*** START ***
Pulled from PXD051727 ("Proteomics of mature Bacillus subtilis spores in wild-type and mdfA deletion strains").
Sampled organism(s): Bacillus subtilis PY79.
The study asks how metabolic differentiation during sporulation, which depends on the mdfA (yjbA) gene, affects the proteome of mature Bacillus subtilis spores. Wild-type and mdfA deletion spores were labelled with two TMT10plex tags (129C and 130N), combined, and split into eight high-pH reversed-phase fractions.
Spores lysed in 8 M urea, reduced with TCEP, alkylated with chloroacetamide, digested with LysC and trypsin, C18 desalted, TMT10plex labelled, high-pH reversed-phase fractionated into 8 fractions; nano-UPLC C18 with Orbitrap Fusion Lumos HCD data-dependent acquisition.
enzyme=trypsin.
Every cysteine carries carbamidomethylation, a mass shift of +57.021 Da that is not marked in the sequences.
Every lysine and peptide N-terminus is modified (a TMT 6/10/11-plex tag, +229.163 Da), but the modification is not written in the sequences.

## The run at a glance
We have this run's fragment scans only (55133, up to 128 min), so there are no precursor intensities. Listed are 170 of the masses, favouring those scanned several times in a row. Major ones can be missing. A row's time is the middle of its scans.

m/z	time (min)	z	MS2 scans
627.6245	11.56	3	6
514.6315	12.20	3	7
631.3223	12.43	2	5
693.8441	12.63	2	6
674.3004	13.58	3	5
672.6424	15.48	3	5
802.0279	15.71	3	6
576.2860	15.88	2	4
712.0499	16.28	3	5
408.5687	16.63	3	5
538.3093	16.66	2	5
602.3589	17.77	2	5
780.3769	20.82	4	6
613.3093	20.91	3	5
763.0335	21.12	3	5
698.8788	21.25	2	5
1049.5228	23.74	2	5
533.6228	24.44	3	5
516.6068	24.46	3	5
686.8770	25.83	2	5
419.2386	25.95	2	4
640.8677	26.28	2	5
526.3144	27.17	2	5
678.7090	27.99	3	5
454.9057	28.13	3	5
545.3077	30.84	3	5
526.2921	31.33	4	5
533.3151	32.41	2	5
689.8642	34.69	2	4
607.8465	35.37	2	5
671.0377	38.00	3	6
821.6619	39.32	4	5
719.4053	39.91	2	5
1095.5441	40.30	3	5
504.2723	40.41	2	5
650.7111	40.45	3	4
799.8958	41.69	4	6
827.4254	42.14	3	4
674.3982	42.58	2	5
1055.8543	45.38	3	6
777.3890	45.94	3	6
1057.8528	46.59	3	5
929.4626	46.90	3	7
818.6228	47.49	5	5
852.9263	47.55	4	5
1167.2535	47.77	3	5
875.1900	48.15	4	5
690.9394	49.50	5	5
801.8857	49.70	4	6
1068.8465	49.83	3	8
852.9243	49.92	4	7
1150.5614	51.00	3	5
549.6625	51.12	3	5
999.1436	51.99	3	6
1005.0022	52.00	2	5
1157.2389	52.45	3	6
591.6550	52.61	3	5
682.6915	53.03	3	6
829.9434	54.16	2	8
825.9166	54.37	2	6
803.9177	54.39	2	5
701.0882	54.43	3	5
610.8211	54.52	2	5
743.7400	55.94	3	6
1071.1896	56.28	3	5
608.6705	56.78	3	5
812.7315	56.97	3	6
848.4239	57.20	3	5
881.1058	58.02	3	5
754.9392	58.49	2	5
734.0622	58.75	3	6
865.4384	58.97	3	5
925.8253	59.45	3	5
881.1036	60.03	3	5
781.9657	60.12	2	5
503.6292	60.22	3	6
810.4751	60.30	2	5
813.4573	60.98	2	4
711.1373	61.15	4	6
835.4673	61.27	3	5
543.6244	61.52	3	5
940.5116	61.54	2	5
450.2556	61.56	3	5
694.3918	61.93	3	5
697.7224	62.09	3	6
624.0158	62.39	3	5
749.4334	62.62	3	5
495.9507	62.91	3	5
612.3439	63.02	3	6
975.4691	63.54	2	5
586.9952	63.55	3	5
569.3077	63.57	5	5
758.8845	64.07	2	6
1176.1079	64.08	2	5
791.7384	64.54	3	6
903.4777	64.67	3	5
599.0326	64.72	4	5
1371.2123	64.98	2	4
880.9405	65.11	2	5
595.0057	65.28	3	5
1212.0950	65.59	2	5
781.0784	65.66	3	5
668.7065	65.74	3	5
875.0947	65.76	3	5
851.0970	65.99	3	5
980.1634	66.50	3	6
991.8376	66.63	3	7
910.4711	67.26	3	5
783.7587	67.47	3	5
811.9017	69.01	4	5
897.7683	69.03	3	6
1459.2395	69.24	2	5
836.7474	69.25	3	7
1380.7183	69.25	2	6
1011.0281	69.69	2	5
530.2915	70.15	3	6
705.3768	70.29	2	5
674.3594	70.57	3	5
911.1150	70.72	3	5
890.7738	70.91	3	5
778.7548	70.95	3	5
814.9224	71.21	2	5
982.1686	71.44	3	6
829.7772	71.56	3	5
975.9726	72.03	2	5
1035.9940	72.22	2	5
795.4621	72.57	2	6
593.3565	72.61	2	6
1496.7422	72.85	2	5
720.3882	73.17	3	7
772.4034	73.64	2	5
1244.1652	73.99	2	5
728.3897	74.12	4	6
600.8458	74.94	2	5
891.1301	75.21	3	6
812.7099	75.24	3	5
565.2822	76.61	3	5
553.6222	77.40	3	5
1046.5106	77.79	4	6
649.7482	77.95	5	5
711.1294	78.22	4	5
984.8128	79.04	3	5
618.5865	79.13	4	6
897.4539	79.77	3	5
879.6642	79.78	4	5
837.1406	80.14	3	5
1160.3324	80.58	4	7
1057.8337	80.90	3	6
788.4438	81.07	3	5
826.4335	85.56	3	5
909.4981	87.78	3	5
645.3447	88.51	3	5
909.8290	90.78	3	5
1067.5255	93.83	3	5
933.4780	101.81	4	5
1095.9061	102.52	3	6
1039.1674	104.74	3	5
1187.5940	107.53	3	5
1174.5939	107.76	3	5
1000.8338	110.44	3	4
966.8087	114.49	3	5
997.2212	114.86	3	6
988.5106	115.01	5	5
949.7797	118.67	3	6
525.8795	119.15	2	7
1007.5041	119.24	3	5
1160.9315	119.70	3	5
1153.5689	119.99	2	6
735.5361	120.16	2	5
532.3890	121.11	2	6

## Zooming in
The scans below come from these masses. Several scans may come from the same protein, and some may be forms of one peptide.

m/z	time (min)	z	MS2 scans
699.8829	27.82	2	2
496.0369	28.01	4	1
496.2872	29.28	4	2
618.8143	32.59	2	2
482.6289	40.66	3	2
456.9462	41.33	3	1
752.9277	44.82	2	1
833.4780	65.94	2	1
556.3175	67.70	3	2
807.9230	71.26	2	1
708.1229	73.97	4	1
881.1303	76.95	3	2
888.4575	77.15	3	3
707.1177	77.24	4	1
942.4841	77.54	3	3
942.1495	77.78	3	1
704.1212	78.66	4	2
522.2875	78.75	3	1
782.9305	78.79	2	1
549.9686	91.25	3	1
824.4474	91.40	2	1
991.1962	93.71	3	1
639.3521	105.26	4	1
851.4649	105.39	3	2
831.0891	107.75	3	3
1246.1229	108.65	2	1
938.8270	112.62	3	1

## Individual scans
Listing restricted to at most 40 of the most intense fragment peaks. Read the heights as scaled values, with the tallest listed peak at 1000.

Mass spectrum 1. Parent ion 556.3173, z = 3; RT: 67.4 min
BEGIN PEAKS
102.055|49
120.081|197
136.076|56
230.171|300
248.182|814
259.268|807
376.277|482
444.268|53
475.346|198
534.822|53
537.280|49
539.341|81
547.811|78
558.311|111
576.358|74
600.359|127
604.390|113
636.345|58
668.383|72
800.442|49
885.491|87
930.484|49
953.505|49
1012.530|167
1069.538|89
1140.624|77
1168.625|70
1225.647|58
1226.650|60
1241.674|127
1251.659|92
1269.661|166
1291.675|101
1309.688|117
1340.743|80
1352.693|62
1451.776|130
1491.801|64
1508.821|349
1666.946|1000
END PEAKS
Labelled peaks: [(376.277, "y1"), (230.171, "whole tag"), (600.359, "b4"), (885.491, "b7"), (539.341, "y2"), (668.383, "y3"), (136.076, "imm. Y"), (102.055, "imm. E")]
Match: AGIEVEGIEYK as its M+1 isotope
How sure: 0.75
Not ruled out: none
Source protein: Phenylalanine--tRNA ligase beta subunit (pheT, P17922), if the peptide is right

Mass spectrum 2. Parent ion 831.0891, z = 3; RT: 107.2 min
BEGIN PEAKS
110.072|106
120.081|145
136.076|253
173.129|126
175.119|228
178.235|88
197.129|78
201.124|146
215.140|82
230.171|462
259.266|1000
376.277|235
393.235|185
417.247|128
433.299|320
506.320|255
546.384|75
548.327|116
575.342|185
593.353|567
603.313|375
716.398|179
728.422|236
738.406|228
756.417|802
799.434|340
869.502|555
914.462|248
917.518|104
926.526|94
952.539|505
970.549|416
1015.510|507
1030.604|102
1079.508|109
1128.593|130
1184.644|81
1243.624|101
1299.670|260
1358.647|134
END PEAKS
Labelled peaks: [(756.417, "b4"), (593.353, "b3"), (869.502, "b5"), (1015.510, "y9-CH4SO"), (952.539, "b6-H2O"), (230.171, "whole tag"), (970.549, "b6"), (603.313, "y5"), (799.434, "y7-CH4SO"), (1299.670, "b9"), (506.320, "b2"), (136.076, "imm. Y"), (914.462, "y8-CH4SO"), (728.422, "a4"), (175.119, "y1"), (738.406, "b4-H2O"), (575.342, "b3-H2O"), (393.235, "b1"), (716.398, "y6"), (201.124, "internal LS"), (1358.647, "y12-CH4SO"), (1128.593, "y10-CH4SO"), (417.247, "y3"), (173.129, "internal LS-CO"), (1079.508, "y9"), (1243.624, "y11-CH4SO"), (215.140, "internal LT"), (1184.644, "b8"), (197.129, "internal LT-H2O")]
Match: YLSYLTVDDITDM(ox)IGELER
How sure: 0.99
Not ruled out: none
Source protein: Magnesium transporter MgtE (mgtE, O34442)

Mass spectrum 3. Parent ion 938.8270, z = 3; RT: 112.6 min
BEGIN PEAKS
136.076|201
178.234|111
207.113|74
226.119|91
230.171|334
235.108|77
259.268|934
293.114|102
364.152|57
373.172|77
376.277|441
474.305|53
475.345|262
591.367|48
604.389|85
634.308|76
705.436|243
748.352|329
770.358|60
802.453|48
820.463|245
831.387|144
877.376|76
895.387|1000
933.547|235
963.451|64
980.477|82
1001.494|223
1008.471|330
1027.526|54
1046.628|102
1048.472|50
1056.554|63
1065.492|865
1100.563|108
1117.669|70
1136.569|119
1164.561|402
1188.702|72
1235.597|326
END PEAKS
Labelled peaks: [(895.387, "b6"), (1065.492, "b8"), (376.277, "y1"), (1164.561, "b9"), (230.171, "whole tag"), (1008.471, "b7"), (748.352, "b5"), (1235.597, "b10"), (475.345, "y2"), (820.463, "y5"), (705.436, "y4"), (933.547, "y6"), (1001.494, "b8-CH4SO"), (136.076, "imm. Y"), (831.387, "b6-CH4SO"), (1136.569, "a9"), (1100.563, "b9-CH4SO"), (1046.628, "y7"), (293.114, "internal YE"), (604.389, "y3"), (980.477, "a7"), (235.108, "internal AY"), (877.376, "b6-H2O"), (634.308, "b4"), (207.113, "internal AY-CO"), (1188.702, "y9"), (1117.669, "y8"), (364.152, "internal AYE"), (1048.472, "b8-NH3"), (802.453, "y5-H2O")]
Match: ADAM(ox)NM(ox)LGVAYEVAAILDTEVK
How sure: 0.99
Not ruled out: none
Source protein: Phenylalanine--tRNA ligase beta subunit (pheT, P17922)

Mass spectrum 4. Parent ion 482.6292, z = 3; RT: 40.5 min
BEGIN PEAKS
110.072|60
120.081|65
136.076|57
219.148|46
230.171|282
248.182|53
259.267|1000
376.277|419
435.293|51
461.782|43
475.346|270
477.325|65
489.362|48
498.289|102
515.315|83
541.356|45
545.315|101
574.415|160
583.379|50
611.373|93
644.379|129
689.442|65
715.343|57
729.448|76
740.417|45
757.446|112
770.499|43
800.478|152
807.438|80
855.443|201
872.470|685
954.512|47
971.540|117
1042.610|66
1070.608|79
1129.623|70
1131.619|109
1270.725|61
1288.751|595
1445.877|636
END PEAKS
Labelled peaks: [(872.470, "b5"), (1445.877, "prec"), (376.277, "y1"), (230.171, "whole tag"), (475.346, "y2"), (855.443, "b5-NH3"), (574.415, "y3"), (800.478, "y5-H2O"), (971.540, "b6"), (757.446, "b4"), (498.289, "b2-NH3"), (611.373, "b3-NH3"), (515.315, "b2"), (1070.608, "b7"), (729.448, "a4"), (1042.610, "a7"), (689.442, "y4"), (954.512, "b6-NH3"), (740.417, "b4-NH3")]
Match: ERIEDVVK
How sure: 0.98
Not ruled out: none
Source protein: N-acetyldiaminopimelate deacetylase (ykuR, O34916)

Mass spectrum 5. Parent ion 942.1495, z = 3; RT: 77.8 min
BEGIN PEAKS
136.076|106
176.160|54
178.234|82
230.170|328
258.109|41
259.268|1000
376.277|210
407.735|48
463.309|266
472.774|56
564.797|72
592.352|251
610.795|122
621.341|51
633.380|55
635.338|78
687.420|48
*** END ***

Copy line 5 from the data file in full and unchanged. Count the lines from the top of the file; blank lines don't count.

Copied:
enzyme=trypsin.